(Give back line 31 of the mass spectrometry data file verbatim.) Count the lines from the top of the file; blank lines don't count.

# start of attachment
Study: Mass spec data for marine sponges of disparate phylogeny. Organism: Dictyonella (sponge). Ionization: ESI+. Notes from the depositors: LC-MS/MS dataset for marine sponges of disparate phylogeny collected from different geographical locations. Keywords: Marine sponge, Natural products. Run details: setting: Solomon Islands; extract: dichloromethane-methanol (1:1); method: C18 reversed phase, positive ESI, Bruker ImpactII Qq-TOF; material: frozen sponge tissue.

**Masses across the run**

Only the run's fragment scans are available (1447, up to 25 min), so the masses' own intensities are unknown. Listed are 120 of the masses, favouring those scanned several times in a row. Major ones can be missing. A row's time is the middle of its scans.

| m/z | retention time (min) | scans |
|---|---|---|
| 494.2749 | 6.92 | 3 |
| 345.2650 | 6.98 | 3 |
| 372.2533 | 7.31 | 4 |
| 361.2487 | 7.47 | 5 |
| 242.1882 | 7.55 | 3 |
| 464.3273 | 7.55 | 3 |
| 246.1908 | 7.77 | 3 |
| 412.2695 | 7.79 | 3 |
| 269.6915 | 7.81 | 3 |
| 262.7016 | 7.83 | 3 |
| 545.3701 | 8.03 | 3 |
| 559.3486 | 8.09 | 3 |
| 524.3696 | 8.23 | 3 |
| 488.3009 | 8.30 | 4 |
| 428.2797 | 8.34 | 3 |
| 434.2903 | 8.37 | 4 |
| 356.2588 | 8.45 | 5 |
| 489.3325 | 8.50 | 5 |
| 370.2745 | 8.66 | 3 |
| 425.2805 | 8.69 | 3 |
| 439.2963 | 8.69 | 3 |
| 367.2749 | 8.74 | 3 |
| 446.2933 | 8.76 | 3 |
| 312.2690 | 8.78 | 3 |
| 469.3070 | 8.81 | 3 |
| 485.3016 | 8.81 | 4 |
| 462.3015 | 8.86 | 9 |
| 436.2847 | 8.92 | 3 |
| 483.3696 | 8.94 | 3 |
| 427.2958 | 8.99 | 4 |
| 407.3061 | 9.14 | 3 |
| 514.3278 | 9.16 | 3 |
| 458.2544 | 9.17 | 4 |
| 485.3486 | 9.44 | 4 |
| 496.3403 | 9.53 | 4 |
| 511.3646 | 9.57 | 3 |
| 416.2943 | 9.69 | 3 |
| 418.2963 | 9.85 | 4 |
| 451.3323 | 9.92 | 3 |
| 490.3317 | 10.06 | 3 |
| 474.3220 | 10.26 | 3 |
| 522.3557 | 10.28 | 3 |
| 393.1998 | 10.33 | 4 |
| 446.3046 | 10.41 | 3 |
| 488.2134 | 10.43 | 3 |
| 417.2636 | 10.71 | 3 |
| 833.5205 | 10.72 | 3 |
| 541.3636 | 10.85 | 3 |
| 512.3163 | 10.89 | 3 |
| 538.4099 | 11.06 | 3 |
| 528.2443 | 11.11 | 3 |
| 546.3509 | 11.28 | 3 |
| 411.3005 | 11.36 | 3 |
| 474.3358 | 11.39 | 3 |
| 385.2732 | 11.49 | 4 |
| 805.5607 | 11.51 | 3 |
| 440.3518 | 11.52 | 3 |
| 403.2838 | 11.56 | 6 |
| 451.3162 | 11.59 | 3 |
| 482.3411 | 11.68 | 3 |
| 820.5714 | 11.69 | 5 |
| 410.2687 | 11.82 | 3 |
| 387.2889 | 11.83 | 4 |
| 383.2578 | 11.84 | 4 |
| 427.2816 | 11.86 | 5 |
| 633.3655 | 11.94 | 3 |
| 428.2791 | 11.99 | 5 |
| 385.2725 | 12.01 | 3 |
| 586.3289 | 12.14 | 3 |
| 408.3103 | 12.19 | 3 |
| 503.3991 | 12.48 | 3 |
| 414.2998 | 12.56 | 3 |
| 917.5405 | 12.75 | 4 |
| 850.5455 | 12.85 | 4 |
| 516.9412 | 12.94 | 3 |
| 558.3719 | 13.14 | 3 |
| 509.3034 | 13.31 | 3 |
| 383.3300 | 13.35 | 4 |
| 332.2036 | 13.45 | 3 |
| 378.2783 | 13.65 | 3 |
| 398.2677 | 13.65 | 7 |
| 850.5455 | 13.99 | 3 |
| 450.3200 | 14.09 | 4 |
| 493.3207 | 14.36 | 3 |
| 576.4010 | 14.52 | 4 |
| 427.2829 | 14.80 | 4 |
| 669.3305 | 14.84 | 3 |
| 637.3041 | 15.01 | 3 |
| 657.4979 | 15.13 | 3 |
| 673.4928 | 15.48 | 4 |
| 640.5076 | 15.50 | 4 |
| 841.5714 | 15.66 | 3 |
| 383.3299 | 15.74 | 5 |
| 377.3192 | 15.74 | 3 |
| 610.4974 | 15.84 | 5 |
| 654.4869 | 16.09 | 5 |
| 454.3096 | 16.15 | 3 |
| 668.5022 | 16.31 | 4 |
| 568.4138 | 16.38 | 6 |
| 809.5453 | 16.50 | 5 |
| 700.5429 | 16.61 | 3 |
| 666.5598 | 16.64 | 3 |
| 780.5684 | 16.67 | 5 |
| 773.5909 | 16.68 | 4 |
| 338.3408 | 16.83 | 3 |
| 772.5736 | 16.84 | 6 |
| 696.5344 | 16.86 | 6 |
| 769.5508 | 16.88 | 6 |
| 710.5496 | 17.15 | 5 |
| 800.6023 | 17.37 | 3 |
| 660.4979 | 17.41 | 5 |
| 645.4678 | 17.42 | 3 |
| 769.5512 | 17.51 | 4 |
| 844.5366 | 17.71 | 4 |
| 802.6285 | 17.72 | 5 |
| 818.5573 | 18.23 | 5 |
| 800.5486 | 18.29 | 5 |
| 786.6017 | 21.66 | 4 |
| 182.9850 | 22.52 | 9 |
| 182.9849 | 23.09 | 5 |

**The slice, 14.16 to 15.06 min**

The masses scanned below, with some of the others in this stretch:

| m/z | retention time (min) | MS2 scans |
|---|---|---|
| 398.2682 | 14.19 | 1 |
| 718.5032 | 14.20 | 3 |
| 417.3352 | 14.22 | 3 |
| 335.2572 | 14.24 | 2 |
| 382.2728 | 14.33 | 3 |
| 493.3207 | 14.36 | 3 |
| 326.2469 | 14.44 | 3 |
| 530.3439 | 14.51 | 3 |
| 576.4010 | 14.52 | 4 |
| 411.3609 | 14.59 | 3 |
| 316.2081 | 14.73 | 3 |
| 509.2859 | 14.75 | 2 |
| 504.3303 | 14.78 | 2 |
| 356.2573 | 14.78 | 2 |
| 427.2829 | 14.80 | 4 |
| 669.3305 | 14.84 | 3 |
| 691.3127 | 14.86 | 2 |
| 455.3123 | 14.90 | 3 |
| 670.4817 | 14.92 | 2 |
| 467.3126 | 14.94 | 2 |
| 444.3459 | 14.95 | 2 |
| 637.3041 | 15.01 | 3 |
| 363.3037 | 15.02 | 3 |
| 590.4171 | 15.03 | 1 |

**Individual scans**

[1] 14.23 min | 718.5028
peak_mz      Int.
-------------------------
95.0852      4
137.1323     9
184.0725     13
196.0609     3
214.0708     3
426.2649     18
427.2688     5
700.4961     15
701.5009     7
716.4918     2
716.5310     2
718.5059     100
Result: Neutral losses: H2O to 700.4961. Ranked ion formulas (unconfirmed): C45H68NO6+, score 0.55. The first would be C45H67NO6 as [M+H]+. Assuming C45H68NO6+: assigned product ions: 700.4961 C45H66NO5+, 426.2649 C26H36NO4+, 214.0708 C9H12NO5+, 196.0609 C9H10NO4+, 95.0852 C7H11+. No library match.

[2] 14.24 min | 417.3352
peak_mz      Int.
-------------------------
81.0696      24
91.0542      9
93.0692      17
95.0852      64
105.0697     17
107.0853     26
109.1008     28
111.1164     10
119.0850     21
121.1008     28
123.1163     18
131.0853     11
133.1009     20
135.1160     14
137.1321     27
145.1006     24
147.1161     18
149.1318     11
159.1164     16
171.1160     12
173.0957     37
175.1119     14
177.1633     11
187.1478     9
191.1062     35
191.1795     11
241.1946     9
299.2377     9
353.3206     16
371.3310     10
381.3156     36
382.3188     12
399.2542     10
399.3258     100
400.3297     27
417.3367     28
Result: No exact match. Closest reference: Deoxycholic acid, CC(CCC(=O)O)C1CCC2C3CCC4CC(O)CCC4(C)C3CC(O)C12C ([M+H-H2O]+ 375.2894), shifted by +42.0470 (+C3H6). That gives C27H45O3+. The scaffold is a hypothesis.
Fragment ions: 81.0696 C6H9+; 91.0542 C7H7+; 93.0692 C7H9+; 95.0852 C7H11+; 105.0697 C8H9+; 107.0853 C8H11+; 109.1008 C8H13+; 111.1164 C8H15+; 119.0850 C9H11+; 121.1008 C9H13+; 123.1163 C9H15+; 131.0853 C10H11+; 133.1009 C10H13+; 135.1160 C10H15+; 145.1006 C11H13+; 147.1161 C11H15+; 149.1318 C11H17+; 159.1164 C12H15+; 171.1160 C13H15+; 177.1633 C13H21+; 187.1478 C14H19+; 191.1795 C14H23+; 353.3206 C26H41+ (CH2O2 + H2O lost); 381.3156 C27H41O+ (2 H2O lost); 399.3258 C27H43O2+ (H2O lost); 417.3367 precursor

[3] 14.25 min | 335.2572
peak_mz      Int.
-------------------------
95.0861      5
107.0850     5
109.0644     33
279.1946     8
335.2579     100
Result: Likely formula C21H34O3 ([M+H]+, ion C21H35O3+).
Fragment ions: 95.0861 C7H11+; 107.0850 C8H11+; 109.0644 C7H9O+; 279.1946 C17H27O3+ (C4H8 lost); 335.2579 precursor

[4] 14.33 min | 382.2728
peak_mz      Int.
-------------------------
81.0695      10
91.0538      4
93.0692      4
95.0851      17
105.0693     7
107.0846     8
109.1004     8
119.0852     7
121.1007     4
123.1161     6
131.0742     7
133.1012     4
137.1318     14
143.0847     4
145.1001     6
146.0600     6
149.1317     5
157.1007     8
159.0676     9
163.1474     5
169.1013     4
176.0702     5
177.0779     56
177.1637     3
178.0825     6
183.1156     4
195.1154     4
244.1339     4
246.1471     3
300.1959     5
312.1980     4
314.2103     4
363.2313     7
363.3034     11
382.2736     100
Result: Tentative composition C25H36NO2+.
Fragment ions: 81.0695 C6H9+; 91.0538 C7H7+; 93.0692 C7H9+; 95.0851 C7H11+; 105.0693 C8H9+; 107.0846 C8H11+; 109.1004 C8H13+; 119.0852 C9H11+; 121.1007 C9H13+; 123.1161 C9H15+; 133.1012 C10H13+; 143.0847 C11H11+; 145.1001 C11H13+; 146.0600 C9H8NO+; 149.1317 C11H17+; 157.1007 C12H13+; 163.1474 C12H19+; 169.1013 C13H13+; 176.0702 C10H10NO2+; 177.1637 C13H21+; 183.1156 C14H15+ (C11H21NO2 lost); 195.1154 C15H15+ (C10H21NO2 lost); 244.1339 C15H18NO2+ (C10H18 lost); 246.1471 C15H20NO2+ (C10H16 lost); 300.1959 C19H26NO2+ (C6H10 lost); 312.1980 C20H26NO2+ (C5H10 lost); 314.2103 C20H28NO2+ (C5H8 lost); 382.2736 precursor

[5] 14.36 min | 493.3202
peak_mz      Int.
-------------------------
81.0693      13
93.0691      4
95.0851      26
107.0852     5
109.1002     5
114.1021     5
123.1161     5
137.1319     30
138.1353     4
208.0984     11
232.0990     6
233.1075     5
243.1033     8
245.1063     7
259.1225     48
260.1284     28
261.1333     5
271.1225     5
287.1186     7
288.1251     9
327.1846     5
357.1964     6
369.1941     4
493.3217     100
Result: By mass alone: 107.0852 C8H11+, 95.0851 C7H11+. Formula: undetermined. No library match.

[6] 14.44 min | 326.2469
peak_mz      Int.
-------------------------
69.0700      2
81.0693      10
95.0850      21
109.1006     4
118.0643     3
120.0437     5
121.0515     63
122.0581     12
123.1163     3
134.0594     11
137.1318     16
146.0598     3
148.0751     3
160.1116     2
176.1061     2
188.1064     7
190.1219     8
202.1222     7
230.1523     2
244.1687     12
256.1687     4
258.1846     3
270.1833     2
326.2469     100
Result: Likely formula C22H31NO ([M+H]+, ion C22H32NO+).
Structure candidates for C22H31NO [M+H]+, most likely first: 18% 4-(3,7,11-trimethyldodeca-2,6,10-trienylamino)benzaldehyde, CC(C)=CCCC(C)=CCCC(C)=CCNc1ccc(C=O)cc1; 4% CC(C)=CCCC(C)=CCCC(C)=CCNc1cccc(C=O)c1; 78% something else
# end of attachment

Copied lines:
| 485.3016 | 8.81 | 4 |